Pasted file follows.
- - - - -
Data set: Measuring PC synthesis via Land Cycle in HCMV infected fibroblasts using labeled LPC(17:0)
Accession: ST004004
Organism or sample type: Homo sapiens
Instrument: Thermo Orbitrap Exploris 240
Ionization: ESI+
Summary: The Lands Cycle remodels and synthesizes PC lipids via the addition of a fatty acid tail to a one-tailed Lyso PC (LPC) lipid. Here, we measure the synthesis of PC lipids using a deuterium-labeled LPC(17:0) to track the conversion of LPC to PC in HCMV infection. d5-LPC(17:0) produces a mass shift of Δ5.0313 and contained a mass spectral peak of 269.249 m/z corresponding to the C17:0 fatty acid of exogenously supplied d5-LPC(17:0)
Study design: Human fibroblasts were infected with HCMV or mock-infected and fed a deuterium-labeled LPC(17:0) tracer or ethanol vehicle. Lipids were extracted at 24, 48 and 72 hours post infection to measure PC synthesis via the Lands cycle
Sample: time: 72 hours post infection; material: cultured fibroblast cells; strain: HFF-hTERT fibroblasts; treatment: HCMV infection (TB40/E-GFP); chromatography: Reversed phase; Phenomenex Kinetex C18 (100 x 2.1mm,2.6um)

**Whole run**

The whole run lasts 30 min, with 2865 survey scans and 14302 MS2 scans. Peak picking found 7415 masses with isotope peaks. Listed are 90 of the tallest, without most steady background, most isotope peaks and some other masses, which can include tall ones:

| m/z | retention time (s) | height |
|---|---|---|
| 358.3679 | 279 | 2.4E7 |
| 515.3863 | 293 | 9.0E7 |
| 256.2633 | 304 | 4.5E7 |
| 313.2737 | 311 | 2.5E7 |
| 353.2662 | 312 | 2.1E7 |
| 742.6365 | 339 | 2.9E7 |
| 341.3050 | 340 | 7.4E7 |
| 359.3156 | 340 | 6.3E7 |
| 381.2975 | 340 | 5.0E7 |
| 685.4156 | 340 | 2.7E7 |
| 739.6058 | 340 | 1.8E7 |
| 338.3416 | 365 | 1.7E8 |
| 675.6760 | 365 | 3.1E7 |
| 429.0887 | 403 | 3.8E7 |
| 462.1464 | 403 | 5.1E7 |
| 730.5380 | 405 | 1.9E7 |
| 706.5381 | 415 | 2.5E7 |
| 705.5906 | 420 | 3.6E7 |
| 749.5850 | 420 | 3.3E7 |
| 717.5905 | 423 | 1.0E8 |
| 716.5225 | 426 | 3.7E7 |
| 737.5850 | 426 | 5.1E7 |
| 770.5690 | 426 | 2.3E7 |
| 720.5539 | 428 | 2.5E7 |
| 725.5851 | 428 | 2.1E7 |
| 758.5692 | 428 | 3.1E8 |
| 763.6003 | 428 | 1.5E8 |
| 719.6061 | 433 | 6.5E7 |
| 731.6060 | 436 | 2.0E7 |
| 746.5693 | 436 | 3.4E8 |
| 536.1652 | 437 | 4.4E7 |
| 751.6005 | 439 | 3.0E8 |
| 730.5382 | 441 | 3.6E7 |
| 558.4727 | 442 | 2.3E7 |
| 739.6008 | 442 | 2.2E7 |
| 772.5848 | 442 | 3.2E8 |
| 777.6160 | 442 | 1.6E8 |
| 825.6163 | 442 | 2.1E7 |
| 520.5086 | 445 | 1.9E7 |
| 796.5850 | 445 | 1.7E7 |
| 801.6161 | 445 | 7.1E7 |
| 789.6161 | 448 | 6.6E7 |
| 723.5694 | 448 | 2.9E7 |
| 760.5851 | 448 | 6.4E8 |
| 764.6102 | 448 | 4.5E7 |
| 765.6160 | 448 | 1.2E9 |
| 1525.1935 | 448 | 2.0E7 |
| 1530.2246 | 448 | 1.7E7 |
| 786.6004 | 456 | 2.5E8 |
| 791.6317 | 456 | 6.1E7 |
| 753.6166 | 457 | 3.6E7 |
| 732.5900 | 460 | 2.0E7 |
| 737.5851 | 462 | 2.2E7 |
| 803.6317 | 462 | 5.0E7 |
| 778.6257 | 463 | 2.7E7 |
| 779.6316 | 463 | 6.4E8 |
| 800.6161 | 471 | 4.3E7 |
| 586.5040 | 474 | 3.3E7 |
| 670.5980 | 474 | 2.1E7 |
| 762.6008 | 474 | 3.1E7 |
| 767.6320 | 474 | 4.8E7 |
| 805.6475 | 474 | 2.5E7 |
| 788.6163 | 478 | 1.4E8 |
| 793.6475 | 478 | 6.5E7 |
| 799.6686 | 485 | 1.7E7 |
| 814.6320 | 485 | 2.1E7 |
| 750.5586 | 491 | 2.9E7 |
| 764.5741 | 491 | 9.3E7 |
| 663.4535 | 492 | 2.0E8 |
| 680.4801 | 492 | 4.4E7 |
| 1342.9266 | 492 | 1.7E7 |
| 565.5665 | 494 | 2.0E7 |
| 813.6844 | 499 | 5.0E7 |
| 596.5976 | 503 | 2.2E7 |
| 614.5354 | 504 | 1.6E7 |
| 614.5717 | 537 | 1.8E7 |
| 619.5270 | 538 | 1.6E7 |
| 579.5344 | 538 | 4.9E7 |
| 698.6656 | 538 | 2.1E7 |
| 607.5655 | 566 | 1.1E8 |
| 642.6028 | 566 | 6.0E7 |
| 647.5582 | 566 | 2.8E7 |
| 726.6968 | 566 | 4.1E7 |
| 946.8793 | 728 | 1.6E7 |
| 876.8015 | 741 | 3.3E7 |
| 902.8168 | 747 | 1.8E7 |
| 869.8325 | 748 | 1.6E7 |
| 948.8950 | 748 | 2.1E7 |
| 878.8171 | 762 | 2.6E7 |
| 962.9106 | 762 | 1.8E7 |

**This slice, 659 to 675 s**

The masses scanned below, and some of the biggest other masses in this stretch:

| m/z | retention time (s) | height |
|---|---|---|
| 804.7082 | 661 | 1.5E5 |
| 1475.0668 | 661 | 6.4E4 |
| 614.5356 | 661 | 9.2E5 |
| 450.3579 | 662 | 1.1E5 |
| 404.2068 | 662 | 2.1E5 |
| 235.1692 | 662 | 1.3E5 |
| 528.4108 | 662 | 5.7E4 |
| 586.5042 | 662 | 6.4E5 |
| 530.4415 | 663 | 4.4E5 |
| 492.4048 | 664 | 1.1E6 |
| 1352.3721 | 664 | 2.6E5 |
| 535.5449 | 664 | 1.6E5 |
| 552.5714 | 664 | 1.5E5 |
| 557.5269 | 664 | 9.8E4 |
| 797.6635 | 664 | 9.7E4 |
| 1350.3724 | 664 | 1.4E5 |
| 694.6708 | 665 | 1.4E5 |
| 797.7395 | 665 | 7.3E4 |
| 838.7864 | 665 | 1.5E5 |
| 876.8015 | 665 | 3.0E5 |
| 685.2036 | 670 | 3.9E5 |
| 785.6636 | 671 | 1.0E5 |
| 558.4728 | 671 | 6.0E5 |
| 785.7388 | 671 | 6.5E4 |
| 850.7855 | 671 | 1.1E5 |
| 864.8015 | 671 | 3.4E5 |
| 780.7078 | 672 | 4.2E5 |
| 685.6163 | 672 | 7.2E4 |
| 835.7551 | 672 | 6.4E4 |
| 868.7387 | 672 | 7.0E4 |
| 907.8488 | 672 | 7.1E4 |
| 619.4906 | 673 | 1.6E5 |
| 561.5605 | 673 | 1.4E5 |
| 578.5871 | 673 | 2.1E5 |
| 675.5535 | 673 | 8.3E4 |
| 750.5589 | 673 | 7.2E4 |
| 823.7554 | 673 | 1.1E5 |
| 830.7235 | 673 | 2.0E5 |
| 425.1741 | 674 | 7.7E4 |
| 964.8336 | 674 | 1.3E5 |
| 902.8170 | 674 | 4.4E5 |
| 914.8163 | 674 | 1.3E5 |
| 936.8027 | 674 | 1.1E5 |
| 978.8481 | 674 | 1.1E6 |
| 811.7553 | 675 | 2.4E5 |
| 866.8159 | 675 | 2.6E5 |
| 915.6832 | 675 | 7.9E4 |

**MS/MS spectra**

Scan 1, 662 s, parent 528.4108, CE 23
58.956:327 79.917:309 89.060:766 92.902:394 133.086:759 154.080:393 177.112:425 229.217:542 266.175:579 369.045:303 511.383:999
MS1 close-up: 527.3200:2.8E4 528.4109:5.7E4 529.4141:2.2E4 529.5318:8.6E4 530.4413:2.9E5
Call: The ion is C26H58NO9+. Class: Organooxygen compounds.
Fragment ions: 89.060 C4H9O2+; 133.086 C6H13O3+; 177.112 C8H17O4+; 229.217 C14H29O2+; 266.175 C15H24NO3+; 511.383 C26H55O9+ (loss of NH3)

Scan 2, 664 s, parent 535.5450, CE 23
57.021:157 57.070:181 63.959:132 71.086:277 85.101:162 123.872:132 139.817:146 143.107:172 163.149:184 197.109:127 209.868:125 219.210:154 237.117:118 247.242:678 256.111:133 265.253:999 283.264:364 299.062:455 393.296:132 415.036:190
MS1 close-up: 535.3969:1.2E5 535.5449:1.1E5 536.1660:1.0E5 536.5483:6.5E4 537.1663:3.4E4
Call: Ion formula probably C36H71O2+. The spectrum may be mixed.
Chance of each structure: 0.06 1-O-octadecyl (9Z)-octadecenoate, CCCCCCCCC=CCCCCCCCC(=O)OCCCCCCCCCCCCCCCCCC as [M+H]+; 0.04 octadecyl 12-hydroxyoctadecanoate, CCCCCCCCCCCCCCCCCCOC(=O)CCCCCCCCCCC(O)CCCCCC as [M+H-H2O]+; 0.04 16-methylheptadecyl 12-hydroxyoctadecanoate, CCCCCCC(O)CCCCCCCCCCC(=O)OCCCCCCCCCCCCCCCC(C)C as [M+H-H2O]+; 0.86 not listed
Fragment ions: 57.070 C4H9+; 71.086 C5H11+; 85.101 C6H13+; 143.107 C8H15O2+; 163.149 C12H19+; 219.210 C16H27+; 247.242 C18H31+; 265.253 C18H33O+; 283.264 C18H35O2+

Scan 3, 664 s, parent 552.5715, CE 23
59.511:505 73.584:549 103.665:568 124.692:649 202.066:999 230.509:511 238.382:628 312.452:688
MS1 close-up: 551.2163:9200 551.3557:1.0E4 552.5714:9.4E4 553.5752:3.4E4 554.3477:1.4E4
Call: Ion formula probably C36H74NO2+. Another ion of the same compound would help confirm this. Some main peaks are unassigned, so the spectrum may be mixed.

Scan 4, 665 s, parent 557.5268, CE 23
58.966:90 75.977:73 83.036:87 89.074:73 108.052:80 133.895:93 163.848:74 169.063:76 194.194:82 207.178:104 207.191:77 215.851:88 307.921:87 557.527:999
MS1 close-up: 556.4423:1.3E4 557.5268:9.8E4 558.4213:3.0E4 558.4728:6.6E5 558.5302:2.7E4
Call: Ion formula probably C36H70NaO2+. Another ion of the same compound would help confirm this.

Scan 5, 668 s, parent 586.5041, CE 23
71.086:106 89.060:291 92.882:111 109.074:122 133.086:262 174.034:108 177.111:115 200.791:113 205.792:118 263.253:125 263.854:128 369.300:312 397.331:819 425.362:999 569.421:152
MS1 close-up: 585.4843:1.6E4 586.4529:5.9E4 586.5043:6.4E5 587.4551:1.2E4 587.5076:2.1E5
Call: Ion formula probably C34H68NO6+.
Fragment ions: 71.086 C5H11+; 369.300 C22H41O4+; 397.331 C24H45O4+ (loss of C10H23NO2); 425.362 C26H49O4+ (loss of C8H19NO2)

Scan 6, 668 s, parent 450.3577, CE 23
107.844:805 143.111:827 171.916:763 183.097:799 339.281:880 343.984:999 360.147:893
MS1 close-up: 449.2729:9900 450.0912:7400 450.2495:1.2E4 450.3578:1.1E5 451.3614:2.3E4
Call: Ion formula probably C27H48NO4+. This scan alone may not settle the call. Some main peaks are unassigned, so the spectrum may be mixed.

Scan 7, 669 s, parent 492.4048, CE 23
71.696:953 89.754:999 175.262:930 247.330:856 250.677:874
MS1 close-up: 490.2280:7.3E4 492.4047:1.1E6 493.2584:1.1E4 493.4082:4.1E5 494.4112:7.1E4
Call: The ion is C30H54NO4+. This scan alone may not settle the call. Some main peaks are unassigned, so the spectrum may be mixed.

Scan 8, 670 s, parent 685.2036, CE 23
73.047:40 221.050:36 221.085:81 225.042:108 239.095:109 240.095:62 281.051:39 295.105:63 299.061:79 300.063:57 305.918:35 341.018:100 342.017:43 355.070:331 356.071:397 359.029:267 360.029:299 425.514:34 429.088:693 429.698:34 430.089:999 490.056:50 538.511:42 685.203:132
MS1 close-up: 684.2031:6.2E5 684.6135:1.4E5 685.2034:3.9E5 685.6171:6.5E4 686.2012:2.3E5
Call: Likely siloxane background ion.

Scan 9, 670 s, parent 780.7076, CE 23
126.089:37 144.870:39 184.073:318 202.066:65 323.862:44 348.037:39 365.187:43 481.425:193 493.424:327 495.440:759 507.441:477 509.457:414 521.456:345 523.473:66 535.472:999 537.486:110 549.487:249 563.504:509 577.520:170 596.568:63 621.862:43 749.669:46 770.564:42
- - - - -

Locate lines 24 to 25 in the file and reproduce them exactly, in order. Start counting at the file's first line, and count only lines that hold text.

| 338.3416 | 365 | 1.7E8 |
| 675.6760 | 365 | 3.1E7 |